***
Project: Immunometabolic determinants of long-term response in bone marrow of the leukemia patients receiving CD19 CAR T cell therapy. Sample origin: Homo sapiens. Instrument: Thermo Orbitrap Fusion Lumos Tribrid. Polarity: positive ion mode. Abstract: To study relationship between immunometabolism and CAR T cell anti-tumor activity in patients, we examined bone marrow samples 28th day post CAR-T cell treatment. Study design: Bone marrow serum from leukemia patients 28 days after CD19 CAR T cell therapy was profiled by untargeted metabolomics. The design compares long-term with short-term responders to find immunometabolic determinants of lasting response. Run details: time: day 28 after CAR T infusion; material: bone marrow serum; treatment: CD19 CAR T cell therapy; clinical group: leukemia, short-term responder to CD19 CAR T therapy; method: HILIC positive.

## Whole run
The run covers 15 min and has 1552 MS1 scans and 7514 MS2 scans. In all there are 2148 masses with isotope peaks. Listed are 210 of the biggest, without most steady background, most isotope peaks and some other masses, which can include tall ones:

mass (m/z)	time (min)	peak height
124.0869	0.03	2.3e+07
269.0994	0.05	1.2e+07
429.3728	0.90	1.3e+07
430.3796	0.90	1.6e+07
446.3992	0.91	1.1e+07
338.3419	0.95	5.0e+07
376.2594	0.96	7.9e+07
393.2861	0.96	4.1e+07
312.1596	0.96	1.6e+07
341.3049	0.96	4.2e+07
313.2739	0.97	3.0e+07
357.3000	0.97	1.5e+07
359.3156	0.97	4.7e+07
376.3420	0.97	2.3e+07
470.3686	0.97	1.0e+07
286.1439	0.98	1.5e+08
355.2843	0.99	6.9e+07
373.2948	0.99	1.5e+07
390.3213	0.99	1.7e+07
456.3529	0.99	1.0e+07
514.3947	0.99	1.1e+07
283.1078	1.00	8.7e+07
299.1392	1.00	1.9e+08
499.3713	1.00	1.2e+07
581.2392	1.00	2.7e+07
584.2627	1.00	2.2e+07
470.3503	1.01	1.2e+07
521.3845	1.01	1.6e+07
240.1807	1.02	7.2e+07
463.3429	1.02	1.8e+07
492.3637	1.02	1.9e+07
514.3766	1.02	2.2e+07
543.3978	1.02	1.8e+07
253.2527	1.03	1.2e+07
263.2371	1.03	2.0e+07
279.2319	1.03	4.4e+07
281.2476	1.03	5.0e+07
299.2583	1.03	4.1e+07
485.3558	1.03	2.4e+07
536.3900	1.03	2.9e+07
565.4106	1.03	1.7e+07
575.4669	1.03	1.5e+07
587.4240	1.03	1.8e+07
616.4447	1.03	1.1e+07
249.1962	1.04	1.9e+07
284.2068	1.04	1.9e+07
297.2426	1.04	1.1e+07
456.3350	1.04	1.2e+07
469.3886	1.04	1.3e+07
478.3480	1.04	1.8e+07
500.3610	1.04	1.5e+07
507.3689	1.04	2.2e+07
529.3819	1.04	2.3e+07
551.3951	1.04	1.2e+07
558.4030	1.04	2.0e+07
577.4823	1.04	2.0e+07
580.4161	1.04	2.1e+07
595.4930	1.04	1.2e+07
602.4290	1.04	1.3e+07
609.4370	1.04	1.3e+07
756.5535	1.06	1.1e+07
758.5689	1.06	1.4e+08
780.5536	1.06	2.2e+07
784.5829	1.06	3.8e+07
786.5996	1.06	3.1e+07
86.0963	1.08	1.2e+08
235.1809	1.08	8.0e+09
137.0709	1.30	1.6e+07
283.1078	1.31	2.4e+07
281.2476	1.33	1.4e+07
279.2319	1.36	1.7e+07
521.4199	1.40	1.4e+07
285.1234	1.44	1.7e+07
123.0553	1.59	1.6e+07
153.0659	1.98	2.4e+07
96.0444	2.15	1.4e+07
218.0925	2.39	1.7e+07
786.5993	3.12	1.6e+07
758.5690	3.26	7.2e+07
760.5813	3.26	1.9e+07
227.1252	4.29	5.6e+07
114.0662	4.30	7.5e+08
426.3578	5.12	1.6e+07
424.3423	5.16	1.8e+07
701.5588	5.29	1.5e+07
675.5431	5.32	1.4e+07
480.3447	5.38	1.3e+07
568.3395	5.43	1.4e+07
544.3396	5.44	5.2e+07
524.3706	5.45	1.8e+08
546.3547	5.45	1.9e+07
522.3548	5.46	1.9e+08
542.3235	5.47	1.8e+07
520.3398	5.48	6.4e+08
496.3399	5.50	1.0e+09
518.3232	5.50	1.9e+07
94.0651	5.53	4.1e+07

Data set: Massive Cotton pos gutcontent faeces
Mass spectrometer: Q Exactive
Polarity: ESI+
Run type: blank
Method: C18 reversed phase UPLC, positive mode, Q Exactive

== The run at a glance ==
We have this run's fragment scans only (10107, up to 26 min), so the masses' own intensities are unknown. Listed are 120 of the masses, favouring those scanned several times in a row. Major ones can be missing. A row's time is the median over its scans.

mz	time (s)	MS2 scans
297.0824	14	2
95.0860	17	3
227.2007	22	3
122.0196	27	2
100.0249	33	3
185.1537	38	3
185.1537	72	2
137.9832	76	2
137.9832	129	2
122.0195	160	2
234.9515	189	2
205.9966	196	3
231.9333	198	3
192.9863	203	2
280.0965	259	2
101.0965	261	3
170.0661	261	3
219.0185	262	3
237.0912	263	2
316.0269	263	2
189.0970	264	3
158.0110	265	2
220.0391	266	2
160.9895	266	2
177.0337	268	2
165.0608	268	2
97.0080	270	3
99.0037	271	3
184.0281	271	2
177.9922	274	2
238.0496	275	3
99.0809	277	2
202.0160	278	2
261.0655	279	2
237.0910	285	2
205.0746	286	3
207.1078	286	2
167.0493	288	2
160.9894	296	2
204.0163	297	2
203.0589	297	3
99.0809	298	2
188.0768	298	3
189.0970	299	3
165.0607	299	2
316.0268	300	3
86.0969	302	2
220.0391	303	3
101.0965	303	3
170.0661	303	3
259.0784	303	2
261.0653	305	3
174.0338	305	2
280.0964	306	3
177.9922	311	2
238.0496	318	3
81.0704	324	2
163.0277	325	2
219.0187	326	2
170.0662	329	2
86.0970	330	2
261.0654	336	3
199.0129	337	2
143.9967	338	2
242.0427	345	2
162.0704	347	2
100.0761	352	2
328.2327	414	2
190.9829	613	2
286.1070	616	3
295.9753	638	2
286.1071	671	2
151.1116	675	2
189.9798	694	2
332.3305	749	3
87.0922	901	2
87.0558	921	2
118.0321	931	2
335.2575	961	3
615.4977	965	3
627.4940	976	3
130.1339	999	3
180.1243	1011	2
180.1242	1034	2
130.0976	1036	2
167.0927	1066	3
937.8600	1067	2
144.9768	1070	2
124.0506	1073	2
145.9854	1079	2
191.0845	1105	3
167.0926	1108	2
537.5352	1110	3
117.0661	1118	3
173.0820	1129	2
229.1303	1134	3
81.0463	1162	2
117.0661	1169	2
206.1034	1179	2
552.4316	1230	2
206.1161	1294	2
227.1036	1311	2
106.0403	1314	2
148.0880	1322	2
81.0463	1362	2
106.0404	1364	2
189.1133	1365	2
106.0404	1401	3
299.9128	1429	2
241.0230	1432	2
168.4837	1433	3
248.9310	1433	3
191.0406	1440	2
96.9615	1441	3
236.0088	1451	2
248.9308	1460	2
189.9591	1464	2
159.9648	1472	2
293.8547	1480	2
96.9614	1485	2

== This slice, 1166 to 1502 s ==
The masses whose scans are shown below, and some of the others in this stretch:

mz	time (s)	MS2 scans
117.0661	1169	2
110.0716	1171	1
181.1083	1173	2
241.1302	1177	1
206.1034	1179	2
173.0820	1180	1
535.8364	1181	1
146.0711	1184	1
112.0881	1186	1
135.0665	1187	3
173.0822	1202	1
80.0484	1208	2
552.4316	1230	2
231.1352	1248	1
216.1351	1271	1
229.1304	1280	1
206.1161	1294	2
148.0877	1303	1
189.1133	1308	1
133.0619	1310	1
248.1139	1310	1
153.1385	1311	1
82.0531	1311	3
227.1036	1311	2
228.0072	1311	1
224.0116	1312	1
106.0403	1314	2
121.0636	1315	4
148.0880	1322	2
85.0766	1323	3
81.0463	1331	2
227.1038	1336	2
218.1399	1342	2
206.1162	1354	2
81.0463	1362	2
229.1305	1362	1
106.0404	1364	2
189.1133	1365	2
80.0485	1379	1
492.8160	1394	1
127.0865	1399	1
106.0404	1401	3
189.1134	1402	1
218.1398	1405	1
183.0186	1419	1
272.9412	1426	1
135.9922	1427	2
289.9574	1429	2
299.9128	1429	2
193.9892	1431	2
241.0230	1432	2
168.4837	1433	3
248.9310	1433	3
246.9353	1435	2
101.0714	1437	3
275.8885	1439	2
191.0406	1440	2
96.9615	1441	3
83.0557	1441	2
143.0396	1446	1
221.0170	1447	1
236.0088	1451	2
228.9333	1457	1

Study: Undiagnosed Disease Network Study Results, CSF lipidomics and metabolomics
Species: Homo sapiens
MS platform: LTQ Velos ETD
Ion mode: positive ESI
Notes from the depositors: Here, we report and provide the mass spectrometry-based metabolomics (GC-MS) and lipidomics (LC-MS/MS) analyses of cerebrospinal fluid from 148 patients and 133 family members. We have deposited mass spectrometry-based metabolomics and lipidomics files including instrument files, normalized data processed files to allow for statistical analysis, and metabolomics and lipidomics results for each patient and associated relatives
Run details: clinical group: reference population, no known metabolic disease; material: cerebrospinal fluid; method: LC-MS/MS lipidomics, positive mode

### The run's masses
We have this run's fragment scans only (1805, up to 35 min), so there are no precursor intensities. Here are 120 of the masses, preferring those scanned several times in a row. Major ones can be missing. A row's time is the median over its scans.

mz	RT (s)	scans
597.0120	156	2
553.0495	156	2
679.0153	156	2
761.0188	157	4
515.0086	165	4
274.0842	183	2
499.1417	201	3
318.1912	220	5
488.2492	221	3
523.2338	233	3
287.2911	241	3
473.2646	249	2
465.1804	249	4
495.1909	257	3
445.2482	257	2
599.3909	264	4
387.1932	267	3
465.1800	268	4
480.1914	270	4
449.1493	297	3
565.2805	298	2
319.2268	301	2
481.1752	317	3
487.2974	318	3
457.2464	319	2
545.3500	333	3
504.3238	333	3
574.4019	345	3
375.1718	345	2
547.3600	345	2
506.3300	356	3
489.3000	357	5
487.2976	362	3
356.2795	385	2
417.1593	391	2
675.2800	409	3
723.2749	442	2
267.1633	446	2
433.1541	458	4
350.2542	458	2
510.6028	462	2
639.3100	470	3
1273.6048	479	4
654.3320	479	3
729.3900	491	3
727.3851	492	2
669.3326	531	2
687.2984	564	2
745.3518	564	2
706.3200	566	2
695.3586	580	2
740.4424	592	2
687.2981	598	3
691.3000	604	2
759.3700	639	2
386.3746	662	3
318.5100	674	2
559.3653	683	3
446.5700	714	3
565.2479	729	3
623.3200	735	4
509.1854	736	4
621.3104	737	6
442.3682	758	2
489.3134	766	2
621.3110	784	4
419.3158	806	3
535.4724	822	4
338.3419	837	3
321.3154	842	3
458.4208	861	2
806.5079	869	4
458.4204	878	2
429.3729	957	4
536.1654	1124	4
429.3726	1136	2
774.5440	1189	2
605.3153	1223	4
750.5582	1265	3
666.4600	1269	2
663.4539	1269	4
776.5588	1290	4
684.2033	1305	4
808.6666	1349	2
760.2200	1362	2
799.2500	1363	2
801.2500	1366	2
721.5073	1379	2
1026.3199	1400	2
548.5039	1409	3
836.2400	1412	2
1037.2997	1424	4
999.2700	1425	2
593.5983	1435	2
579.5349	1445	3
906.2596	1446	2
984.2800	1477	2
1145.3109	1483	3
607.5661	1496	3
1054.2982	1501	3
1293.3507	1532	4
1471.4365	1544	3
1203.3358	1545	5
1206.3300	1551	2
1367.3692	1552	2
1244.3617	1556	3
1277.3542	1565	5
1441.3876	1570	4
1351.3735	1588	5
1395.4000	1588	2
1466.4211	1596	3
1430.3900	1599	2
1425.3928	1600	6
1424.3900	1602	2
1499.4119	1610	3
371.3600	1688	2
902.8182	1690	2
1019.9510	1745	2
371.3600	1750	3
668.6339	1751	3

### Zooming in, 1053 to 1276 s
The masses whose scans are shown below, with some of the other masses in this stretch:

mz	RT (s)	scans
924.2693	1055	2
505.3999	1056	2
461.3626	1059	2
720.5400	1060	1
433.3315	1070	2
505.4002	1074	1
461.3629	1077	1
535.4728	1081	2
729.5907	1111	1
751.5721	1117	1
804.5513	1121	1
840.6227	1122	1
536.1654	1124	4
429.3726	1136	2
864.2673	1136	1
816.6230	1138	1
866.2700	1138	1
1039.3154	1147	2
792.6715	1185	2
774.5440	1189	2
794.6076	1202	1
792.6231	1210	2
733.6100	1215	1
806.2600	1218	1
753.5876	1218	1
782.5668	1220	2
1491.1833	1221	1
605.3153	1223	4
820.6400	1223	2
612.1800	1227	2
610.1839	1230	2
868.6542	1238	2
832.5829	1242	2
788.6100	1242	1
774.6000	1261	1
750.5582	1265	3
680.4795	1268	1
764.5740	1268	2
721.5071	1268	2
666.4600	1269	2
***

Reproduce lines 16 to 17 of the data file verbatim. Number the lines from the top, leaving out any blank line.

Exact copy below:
357.3000	0.97	1.5e+07
359.3156	0.97	4.7e+07